Crowdfunding has emerged as a meaningful alternative to traditional funding approaches.
Crowdfunding has emerged as a meaningful alternative to traditional funding approaches. The movement has evolved from being a fringe activity for artists to pilot new projects, to a $5 billion market over the last 5 years, driven largely by the millennial generation and younger “digital natives” that have a strong connection to the Internet.
Despite this early success, the crowdfunding market is still penetrating the mainstream and the “tipping point” is about to happen. Once it does, we’ll see more sites that look and feel like modern crowdfunding platforms. For example, at RocketHub, we’re implementing behind-the-scenes projects with Fortune 500 companies that are looking to leverage social funding as a discovery experience for their customers. Other large groups see crowdfunding as a “digital incubator” for new ideas that can be plugged into their existing development process.
The fastest growing group of entrepreneurs on RocketHub is startup entrepreneurs looking to take their ideas and build them into real businesses. This up-trend dovetails with the maker-movement, the co-working movement, and the overall sense of impact and freedom that comes from launching your own venture. The government’s Jumpstart Our Business Startups (JOBS) Act, which enables individuals to invest through crowdfunding, also holds much promise for new startups looking to leverage the crowd for capital.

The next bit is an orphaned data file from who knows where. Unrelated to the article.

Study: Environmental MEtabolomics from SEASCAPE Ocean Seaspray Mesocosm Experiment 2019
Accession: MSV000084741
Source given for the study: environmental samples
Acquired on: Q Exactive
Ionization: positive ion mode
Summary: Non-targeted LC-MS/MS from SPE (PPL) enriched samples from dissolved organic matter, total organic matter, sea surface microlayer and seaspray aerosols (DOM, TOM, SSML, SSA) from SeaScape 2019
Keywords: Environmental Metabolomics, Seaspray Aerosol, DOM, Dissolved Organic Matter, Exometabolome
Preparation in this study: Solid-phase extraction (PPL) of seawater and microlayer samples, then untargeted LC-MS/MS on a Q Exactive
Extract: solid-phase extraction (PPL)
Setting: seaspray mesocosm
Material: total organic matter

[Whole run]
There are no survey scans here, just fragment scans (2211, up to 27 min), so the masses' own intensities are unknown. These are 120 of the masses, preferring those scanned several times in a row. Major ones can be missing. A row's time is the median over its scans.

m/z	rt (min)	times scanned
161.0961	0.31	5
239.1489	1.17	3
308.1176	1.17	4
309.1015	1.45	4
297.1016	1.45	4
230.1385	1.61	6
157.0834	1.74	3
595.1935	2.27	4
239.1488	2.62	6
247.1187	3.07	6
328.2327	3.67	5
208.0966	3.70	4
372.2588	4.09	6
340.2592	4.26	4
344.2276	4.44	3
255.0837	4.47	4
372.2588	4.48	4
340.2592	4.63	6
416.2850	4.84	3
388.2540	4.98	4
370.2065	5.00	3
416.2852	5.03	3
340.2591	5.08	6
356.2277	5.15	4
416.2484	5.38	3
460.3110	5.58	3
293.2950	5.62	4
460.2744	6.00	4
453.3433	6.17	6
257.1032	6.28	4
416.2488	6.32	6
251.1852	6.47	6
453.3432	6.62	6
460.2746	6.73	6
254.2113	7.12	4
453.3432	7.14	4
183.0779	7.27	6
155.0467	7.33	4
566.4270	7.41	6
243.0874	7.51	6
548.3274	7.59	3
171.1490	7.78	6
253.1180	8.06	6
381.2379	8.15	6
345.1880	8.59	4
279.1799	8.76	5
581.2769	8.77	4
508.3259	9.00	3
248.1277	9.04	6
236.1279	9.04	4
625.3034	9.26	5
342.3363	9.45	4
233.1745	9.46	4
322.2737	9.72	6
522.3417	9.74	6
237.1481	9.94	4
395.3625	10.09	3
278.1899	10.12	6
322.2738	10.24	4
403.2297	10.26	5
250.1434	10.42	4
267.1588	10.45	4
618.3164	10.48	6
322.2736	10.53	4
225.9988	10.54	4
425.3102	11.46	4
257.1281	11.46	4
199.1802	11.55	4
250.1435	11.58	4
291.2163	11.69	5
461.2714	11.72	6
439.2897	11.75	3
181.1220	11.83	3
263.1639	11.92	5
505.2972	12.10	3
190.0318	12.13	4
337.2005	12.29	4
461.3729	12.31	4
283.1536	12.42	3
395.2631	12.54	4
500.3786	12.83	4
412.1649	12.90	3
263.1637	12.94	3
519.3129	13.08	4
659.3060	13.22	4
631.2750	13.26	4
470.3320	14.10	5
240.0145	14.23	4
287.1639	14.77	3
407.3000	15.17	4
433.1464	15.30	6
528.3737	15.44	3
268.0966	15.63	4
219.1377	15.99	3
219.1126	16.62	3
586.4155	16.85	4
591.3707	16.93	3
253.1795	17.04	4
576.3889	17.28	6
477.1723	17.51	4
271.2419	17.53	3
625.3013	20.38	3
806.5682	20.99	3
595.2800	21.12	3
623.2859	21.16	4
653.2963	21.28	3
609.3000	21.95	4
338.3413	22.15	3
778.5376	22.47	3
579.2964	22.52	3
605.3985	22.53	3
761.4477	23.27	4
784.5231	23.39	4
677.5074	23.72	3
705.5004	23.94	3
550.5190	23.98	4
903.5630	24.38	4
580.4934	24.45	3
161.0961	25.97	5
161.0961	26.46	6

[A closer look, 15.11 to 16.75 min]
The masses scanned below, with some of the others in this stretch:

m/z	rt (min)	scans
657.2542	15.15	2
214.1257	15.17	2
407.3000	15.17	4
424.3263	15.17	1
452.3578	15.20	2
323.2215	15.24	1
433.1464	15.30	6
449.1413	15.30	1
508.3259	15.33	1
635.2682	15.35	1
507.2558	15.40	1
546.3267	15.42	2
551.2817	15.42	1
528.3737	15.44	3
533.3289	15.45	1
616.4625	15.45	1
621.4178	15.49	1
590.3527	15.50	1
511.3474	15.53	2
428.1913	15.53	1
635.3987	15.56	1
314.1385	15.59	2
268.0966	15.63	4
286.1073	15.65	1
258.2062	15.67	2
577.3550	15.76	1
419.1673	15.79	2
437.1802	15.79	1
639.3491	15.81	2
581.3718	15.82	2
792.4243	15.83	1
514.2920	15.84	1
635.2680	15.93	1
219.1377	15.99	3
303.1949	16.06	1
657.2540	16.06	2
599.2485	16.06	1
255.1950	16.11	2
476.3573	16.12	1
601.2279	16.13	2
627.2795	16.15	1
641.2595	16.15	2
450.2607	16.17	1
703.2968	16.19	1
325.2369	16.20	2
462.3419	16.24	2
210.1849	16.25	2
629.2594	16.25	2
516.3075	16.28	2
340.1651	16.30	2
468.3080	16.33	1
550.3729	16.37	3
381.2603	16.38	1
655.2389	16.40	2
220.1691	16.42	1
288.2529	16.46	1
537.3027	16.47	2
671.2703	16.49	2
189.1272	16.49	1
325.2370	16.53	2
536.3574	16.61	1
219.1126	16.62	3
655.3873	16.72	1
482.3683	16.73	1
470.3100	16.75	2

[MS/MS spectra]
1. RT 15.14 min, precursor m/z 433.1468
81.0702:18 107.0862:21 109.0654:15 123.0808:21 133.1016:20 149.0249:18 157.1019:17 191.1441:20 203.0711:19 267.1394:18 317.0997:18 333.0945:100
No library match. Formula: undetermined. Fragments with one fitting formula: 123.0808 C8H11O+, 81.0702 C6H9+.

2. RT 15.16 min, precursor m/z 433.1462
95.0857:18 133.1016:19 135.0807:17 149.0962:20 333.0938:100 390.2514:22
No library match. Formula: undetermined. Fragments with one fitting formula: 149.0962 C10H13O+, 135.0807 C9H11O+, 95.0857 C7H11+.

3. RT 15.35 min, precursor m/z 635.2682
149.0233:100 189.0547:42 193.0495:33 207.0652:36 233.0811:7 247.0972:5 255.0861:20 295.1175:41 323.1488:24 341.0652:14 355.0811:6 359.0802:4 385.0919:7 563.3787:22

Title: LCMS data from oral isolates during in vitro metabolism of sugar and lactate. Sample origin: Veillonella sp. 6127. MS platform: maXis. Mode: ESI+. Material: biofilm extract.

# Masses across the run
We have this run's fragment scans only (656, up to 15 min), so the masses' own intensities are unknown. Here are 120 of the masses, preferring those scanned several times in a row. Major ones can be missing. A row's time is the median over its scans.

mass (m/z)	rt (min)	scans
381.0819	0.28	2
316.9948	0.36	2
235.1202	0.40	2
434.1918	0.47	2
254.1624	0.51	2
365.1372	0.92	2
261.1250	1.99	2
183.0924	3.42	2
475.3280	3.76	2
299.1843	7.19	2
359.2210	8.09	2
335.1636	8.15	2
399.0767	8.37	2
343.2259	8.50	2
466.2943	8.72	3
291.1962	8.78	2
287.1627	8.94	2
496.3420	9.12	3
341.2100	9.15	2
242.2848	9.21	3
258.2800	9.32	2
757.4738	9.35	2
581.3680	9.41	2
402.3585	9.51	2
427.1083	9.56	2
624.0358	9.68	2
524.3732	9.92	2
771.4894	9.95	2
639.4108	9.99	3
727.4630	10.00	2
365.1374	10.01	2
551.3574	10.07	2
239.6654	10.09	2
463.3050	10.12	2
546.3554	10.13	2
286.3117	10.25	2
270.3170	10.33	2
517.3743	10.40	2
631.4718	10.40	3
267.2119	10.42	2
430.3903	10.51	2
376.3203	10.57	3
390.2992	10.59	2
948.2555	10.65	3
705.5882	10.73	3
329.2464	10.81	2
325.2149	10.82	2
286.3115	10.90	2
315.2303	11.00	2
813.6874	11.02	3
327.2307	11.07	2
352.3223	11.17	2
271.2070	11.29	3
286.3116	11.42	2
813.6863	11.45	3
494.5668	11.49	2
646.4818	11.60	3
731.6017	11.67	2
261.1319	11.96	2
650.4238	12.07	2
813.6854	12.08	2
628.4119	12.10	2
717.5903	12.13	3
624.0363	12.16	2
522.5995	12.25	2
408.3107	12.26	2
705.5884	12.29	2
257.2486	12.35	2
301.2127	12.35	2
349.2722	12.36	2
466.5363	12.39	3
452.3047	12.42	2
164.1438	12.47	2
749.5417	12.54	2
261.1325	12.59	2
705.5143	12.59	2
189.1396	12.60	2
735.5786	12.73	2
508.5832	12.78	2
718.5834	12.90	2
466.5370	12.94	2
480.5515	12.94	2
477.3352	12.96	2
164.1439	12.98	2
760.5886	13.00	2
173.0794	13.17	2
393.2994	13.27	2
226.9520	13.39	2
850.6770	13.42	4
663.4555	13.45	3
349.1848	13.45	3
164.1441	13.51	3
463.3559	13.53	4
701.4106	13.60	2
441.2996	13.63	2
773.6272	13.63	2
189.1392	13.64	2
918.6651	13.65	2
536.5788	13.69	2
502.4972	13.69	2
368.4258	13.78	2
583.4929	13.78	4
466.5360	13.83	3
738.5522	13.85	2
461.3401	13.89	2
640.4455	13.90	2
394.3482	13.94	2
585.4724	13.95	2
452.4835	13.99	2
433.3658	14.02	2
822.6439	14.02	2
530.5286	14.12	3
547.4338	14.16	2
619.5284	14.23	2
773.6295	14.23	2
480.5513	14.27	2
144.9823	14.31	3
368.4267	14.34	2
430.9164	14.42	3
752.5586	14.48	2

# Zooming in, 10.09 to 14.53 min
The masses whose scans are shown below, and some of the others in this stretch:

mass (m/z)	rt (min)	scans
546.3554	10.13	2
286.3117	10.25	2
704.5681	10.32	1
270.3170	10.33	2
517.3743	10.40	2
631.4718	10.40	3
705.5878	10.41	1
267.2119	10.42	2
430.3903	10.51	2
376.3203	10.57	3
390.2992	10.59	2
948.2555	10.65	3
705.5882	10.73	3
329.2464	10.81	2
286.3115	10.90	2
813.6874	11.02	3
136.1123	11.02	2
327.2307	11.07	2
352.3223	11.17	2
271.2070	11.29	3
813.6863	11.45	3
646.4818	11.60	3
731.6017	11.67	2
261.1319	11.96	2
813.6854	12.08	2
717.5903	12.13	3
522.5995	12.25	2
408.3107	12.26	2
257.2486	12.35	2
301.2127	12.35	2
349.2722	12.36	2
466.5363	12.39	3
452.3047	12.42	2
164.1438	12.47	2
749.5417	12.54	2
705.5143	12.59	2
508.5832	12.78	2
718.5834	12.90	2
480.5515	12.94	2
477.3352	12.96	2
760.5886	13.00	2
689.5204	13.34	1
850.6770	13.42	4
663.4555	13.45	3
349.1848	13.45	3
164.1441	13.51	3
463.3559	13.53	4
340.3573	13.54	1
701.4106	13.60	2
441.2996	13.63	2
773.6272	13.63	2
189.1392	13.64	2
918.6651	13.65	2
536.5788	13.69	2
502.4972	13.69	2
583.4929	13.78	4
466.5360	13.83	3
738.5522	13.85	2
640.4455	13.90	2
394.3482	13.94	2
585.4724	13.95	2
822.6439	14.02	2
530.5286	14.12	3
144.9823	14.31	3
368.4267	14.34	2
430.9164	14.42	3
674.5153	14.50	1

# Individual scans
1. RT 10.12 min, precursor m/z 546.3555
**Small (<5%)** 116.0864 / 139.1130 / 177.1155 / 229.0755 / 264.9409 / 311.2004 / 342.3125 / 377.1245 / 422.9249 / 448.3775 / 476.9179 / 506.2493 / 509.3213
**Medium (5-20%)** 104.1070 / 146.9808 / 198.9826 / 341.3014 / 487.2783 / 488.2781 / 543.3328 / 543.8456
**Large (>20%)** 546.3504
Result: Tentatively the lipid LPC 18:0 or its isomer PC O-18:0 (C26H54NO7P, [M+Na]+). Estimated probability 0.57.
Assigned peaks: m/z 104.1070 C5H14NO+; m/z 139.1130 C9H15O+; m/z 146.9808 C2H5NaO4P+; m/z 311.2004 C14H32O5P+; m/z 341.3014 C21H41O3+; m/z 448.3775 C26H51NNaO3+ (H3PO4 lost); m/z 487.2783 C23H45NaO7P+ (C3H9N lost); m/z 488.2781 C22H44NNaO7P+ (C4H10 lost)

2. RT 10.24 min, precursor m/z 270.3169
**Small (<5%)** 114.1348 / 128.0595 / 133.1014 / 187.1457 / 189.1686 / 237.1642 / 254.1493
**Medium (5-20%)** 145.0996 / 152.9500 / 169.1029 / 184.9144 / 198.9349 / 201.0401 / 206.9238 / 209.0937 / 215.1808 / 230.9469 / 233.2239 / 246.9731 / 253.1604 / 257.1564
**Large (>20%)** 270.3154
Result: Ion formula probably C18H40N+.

However, despite what the headlines show, crowdfunding platforms are not “free money trees” – crowdfunding is work. To run a successful crowdfunding campaign, an entrepreneur must consistently communicate well and promote effectively across a variety of communications channels. A positive end result goes beyond meeting crowdfunding goals; it also includes increased awareness of the product or service that is being promoted. In fact, we get consistent feedback that the “awareness effect” of a crowdfunding campaign can be just as important, if not more than, the funding component.
Advice for crowdfunding hopefuls
The crowdfunding success formula starts with this: Tell a fantastic story, be yourself, and showcase “why” your product matters. Study other successful campaigns, and read up on “how-to” materials. Once you’re ready, put your best efforts into the communication, and then commit to the promotional process.
Keep in mind that crowdfunding can be an emotional roller coaster. It can be surprising to see who funds, at what amount, as well as who does not fund(!). There will also be surprises—both positive and negative—in terms of feedback and funding. The process often galvanizes and builds a community-base of customers who care dearly about the product they helped launch.